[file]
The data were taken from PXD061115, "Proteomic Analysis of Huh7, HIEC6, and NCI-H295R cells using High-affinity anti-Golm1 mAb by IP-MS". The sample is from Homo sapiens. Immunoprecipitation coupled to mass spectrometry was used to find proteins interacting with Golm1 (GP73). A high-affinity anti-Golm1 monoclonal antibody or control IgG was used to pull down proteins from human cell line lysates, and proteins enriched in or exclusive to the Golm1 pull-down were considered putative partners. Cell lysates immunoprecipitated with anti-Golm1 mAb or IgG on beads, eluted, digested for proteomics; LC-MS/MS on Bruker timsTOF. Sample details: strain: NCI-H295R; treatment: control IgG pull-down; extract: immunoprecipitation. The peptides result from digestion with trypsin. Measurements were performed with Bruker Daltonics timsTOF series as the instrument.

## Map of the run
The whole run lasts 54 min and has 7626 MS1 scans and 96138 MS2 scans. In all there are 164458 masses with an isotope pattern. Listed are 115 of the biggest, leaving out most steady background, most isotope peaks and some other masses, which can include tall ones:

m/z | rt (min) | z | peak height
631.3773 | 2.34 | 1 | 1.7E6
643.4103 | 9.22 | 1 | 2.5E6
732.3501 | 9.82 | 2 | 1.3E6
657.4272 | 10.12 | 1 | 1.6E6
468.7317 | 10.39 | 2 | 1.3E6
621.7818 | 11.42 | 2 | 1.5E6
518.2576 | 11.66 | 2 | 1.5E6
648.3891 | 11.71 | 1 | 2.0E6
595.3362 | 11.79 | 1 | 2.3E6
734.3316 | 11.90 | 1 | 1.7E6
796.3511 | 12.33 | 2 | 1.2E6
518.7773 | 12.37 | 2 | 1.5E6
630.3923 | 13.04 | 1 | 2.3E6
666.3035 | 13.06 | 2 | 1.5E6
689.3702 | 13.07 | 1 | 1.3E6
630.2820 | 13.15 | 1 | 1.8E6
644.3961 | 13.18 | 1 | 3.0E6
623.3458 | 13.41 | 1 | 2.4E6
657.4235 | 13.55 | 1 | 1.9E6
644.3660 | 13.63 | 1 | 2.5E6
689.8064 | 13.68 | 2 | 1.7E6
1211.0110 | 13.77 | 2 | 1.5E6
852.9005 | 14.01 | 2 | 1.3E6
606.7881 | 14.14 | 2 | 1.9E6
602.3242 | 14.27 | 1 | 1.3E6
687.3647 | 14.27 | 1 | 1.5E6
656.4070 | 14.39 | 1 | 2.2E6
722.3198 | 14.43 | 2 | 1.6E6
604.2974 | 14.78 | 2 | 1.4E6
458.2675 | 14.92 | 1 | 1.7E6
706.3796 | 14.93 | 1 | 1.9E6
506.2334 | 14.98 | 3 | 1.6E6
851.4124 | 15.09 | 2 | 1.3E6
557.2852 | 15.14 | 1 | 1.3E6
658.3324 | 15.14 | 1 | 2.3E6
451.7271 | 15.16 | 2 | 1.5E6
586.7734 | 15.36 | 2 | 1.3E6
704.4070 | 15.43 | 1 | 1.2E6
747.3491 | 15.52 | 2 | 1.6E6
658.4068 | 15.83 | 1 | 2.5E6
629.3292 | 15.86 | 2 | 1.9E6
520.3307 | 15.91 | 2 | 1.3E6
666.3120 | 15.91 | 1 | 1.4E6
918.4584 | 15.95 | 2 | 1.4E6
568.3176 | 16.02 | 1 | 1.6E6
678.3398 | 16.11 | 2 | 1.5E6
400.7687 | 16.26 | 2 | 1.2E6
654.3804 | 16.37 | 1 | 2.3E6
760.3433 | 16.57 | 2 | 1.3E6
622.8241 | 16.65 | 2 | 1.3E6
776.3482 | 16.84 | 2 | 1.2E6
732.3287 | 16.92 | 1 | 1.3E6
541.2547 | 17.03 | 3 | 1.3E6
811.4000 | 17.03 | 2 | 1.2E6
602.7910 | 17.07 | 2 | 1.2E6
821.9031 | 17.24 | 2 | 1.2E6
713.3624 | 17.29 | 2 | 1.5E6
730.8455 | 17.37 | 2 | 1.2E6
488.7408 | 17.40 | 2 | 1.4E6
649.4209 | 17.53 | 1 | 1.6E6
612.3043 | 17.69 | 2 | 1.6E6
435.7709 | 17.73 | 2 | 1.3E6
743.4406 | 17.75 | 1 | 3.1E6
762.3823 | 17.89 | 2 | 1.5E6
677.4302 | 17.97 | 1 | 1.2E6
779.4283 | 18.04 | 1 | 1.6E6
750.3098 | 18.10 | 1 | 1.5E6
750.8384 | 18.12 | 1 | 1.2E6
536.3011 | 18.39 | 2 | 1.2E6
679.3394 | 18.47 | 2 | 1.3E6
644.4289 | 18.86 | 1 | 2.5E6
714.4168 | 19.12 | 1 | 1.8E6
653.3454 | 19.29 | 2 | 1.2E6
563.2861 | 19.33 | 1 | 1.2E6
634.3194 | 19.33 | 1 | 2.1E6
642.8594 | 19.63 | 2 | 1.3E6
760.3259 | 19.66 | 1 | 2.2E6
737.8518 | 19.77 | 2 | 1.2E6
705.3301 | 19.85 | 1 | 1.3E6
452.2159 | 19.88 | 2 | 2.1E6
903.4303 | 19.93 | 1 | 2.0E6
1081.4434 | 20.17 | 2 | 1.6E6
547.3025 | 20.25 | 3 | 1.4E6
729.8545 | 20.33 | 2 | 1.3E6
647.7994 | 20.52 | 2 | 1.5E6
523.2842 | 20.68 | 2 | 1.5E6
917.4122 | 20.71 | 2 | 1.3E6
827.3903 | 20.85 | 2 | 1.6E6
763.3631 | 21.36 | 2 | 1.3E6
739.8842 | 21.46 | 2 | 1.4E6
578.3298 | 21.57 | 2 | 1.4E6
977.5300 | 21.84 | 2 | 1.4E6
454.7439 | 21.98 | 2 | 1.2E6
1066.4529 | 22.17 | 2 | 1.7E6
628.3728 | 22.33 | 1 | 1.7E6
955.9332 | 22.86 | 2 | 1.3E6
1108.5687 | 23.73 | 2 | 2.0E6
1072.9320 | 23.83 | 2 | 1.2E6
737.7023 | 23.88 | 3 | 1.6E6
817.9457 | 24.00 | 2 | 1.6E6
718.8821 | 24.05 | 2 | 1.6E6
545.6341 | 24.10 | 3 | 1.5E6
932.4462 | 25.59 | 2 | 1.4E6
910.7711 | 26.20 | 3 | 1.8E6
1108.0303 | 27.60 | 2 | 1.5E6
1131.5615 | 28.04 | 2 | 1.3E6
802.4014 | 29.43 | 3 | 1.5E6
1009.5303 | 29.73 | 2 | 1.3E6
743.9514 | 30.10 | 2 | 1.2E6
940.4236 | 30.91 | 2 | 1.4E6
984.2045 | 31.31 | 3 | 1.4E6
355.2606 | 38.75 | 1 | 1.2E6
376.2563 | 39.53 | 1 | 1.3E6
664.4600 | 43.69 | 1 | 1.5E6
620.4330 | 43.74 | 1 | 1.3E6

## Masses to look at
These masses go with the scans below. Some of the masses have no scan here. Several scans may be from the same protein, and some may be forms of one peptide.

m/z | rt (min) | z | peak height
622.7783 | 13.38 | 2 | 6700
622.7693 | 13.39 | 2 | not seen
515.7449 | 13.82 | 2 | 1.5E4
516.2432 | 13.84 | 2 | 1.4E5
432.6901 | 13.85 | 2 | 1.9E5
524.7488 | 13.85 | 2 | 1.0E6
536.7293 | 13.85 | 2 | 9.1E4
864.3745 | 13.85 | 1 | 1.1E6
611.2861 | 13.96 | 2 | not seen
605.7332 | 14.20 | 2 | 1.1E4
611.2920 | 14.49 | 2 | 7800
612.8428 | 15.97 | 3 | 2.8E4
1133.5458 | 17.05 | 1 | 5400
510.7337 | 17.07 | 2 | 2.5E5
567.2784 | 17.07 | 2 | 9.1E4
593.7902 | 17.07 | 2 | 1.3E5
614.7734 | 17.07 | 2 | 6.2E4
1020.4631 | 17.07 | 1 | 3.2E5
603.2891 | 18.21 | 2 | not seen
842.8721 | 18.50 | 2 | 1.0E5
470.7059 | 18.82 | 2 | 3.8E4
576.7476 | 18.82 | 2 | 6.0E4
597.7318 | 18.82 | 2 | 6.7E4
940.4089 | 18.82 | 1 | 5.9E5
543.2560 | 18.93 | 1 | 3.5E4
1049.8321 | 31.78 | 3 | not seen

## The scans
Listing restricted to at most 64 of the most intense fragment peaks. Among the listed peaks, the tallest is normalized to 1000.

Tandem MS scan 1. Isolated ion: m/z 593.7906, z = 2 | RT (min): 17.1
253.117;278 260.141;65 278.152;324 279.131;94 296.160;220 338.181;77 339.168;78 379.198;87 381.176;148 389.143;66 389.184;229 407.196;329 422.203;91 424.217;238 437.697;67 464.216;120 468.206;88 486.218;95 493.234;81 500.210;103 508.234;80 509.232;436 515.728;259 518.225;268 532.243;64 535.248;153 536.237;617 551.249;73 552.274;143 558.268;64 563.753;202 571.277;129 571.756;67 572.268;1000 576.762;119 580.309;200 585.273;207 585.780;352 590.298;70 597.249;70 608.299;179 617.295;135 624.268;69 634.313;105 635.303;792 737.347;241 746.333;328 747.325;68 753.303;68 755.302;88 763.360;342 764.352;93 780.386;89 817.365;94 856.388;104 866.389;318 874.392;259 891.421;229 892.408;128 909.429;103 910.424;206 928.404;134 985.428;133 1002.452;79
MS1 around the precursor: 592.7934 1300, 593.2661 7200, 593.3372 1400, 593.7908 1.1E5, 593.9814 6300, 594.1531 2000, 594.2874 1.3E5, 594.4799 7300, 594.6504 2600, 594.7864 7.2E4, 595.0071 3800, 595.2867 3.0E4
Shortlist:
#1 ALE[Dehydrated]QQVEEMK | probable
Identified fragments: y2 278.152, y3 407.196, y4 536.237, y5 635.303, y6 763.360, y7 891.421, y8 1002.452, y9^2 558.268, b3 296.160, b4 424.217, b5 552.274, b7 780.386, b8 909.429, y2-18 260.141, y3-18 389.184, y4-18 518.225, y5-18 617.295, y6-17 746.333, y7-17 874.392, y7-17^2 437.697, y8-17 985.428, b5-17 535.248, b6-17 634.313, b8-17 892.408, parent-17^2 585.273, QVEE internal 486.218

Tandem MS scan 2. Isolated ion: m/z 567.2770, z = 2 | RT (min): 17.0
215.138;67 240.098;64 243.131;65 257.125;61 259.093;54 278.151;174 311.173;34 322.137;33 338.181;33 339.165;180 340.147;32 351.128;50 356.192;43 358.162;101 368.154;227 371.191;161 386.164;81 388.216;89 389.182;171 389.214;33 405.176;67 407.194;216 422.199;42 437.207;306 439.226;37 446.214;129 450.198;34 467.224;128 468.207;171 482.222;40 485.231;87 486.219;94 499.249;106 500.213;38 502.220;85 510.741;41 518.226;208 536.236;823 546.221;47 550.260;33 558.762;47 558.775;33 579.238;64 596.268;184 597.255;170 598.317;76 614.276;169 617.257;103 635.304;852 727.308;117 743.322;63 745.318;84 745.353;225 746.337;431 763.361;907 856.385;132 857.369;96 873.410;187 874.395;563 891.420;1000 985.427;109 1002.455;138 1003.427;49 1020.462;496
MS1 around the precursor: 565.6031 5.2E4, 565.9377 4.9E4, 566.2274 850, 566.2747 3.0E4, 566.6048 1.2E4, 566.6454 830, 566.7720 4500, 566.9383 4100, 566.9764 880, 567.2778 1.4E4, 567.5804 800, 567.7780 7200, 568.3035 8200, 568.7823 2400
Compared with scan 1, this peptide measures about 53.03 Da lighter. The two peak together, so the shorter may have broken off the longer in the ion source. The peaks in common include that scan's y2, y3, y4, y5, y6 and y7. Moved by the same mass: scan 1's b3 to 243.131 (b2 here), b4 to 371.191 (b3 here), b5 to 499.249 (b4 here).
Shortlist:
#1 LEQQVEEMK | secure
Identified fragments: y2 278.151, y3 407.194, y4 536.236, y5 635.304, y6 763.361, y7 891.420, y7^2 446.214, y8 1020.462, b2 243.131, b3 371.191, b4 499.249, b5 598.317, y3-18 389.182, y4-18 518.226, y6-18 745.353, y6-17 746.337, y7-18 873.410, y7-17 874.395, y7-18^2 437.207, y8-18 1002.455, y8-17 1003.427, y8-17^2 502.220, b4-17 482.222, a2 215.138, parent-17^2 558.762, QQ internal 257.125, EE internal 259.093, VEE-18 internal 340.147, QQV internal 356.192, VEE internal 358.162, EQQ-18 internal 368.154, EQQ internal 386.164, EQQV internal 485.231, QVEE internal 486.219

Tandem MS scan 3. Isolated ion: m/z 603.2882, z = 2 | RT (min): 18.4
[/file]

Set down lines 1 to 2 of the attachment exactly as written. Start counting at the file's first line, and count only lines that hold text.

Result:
The data were taken from PXD061115, "Proteomic Analysis of Huh7, HIEC6, and NCI-H295R cells using High-affinity anti-Golm1 mAb by IP-MS". The sample is from Homo sapiens. Immunoprecipitation coupled to mass spectrometry was used to find proteins interacting with Golm1 (GP73). A high-affinity anti-Golm1 monoclonal antibody or control IgG was used to pull down proteins from human cell line lysates, and proteins enriched in or exclusive to the Golm1 pull-down were considered putative partners. Cell lysates immunoprecipitated with anti-Golm1 mAb or IgG on beads, eluted, digested for proteomics; LC-MS/MS on Bruker timsTOF. Sample details: strain: NCI-H295R; treatment: control IgG pull-down; extract: immunoprecipitation. The peptides result from digestion with trypsin. Measurements were performed with Bruker Daltonics timsTOF series as the instrument.

## Map of the run